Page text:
I walked into “Dumb and Dumberer” expecting the most dumber and dumbest comedy of the year. Surprisingly, I laughed more watching this movie than I did watching “Bruce Almighty.” Yes, “Dumb and Dumberer” has a few moments, but the story is so painfully awful, and the non-gags completely swallow the funny ones, that no amount of good humor could save this soon-to-be forgettable sequel.
A prequel to the first popular comedy starring Jim Carrey and Jeff Daniels, “Dumb and Dumberer” is about the same two characters but when they first met as high school students back in, well, high school. The good thing about this movie is that the actors look like Jim Carrey and Jeff Daniels. Now that I’m finished describing the good things about the movie, let’s move to the plot.
Harry Dunne (Derek Richardson) is about to start his first day of high school after being released from his mother (Mimi Rogers) who has home-schooled him since the beginning of his education. While on his way to school, he runs into Lloyd Christmas (Eric Christian Olsen).
The setup of the movie is Harry and Lloyd. It depends on them. We are expected to like them, and in-turn we are supposed to like their antics. Some times it works, but most of time it doesn’t. The problem is that these guys are too stupid. Yes I know, that is what the movie is supposed to be all about, but it gets too ridiculous scene after scene. For example, we learn Lloyd lives in the school with his father (Luis Guzman) who is the head custodian. But before he can go to school, he must catch the bus. His father yells, “But you’re already here!” as his son runs out the door and to a distant bus stop.
Here is the plot: Evil high school principal, Mr. Collins (Eugene Levy), knows his school will receive $100,000 for having a “Special Education” class. He spots Harry and Lloyd hanging from the flag pole and figures these two will be the first students enrolled in the class. Then he has the cafeteria server (SNL’s Cheri Oteri) be the pretend teacher of the class, and recruits a handful of other students to fill the seats. I’m sorry to report that the talented Disney star, Shia LaBeouf, is one of these students. With a full functioning “Special Ed” class, Collins will collect the money at the climax of the film and pocket every penny. Will Collin’s scheme work? Will he profit from this ingenious plan? Only those who sit through the entire movie will find out (like you don’t already know).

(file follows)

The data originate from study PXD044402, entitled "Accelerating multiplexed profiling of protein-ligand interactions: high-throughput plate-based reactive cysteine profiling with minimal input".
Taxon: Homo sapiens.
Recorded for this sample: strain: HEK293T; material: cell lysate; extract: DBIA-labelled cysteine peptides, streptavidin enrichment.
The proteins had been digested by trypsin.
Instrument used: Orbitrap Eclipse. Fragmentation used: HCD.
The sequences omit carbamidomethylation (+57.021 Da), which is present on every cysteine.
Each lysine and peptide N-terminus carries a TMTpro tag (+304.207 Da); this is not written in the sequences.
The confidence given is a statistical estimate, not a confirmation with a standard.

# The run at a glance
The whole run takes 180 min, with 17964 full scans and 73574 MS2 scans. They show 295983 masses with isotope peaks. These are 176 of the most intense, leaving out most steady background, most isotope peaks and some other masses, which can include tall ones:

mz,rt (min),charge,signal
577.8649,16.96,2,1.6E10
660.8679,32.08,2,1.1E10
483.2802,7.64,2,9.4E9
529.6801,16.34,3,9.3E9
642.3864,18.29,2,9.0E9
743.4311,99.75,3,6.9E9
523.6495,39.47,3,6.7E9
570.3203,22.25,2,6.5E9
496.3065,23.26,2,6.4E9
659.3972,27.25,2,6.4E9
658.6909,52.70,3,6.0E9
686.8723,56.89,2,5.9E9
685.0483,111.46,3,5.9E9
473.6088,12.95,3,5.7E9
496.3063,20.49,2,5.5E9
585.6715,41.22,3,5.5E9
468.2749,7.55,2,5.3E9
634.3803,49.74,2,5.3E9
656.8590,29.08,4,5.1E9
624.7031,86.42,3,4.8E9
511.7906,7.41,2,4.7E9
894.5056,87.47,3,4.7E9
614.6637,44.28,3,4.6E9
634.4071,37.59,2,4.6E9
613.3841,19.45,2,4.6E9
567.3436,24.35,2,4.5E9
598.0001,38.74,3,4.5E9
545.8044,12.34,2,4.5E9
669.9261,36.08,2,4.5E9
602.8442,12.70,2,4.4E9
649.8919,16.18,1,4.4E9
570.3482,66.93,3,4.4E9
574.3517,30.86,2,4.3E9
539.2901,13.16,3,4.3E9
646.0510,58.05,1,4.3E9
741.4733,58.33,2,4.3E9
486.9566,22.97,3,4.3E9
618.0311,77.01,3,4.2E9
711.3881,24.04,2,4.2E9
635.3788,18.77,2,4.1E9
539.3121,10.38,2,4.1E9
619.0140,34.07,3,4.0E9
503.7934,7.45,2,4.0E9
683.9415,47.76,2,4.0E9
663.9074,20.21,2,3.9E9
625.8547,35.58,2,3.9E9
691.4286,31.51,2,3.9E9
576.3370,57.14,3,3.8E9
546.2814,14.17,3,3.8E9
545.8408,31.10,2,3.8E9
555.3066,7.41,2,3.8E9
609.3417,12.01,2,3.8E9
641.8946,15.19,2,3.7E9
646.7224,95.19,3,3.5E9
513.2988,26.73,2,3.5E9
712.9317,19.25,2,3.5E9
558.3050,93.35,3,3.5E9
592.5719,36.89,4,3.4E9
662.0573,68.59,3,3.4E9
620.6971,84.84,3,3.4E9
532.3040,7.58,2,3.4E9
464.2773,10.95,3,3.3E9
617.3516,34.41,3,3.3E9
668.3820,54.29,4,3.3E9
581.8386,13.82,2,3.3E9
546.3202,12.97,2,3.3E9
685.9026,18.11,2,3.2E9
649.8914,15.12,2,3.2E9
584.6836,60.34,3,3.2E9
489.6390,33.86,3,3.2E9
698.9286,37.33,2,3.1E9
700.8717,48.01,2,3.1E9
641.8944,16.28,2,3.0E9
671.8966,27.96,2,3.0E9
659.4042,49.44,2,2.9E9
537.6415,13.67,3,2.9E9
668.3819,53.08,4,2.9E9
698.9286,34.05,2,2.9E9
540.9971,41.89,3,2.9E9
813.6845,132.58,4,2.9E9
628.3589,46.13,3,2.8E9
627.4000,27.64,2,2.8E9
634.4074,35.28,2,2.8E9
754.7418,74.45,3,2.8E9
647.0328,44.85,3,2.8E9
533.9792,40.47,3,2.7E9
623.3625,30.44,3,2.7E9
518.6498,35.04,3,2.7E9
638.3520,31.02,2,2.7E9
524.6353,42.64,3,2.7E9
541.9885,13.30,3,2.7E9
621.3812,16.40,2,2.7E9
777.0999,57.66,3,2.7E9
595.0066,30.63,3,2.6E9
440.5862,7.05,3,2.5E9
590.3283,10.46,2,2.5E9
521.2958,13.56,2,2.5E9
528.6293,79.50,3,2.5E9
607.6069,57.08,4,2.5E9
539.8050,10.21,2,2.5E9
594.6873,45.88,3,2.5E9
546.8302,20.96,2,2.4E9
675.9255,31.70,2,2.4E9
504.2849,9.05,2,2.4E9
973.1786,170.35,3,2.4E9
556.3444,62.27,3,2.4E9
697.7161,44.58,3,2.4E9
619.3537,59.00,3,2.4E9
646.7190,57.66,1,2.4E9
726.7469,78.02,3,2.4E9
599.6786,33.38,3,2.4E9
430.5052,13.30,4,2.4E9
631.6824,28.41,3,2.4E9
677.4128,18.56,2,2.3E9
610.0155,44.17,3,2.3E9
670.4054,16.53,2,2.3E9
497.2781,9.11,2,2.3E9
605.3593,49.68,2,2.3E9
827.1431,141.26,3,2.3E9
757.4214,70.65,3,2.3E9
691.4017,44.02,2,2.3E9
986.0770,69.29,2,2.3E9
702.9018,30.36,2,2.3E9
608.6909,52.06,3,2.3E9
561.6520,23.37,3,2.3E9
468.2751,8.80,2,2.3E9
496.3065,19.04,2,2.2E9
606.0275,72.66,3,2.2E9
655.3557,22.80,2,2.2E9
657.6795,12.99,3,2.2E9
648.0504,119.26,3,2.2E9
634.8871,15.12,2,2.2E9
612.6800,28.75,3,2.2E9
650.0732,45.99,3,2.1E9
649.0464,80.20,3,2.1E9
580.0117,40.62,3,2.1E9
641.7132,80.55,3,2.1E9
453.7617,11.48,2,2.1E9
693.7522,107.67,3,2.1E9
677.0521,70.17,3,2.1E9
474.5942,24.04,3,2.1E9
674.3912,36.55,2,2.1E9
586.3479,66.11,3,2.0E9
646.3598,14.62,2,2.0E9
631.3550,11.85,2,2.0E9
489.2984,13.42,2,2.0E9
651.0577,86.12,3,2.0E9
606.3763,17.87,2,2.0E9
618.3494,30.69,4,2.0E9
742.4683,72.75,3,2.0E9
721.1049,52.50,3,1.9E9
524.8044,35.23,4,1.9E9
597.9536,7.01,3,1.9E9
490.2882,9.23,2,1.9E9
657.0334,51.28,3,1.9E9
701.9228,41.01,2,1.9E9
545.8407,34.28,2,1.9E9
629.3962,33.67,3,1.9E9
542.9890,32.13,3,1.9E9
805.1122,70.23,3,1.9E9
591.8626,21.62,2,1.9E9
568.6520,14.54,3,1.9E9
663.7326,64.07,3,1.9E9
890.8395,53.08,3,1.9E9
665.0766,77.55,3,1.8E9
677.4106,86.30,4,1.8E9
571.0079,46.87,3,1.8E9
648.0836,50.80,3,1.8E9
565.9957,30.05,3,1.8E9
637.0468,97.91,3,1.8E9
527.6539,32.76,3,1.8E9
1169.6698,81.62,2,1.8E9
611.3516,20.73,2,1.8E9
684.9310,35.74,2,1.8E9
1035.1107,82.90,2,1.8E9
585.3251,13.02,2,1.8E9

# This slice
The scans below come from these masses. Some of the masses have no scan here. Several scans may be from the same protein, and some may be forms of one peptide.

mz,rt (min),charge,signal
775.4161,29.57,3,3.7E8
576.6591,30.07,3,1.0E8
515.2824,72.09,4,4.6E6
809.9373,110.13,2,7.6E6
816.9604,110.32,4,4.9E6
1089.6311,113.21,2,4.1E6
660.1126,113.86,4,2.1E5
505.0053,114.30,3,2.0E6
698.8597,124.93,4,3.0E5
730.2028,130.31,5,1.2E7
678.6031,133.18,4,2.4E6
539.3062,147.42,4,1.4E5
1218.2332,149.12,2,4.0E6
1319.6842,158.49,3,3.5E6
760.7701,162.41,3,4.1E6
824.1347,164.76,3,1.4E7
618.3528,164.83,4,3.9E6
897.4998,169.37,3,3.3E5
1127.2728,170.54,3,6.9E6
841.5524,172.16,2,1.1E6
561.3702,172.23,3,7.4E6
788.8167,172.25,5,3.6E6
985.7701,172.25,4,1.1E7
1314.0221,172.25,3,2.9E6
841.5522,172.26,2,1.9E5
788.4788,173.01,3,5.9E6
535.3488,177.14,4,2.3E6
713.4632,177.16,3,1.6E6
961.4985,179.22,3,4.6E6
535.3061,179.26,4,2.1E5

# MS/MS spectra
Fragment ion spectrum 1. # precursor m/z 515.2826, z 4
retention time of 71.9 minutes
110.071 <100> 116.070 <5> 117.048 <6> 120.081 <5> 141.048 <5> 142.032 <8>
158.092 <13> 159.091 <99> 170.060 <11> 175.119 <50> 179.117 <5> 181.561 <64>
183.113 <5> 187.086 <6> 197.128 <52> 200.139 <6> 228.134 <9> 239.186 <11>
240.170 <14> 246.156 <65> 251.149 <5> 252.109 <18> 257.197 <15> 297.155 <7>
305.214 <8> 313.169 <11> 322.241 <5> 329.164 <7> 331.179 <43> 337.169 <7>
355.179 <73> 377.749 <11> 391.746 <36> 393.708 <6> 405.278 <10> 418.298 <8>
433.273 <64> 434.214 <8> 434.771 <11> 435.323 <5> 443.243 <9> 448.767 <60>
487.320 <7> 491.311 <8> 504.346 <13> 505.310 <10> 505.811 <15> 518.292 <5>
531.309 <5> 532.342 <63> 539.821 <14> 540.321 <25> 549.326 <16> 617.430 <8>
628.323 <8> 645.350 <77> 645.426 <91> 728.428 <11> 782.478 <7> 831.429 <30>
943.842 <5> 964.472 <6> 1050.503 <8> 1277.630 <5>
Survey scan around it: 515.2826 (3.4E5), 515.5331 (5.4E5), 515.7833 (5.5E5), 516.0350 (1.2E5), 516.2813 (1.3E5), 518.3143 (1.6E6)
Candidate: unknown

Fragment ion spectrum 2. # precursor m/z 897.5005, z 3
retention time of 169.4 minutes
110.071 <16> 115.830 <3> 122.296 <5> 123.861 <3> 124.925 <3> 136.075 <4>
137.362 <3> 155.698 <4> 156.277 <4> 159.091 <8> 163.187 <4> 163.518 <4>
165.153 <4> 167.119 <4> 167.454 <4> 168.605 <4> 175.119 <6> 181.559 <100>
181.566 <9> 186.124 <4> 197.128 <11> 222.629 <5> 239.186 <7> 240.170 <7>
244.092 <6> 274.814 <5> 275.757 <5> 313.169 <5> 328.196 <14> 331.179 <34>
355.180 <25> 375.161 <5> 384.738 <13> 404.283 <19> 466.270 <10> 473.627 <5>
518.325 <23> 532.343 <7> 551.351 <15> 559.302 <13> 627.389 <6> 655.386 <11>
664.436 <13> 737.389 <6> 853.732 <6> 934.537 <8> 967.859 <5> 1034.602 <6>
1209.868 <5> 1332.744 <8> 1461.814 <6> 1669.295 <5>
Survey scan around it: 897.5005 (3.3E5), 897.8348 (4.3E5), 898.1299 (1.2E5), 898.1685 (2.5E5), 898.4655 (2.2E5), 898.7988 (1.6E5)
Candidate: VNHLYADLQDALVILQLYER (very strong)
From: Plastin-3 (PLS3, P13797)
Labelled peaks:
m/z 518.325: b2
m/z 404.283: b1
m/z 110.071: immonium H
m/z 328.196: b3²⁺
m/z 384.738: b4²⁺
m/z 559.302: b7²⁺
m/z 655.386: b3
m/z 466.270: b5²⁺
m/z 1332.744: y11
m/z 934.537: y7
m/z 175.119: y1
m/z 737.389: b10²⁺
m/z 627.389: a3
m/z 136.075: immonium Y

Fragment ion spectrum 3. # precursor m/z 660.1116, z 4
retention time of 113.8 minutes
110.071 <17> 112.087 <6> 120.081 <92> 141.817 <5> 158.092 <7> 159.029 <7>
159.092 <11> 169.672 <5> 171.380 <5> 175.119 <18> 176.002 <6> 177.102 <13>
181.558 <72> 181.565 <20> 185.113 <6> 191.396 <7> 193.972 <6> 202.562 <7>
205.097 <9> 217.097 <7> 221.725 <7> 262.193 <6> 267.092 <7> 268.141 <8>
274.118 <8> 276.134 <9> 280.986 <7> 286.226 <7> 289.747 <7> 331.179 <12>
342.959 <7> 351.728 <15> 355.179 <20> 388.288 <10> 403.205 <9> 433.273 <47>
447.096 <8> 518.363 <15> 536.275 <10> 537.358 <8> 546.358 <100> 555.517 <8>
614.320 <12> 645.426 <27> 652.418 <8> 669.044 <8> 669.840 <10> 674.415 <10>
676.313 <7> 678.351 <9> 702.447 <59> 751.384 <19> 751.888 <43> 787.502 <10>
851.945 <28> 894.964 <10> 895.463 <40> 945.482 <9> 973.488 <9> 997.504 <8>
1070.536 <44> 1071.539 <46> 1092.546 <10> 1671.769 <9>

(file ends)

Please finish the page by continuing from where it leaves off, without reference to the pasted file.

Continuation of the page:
But wait, there’s more: School newspaper reporter, Jessica Matthews (Rachel Nichols), doesn’t believe in Collins’ honest efforts, and decides to solve the case. Of course she is hot, and immediately befriends Harry and Lloyd, because loser outcasts, at least in Hollywood movies, always get the attention of the hot girl. Her character eventually ditches school to follow the cafeteria lady who is taking her class on a school field trip in order to prove the school has a “special Ed” class.
Now I admit, I couldn’t help but chuckle during the chase scene involving Jessica’s station-wagon and the class’s short bus. Maybe it’s because I’ve seen a lot of chases in movies lately, but seeing the short (really short) bus ramp curbs and railroad tracks was a hilarious point in the movie. That said, the movie still blows.
Troy Miller, the guy who was supposed to direct the movie, goes straight for the funny gags and abandons everything else. There’s no actual direction in the movie, and things like that easily bother me. In one scene, Harry and Lloyd are riding a shopping cart “jackass” style in pursuit of the high school principal. They get as close as holding the back bumper yet the principal and the passenger don’t notice the tailgating shopping cart. In the same scene, a major car collision happens right in front of the principal’s car yet he doesn’t notice it, either that or road accidents don’t phase him. Now I don’t know about you, but I turn my head every time I see a cop giving someone a traffic ticket, let alone a major car accident.
Normally, this is the part of the review where I say even though the sequel is horrible, fans of the original will see this one anyway. It is not the case here. The majority of fans from the 1994 original classic already know this movie shouldn’t be attached to “Dumb and Dumber.” Everything is different, from the film creators to the film cast.
There will be people laughing. Oh, but not any of the audience members. It will be the Farrelly Brothers, creators of the original, who are about to see their royalties increase now that sales from the original will surely increase. Check for it on the new releases shelf at Blockbuster next to the original “Matrix.”
I did laugh a few times. But I didn’t laugh because “Dumb and Dumberer” is a good movie. It isn’t. I didn’t laugh because it’s funny. It’s not. I laughed because Bob Saget has a cameo in it, and it’s a part only actors who haven’t been on the big screen in over nine years would take. For those of you who must know, Saget takes on the toilet humor scenes responsibility. I recommend viewers of “America’s Funniest Home Videos” save the embarrassment.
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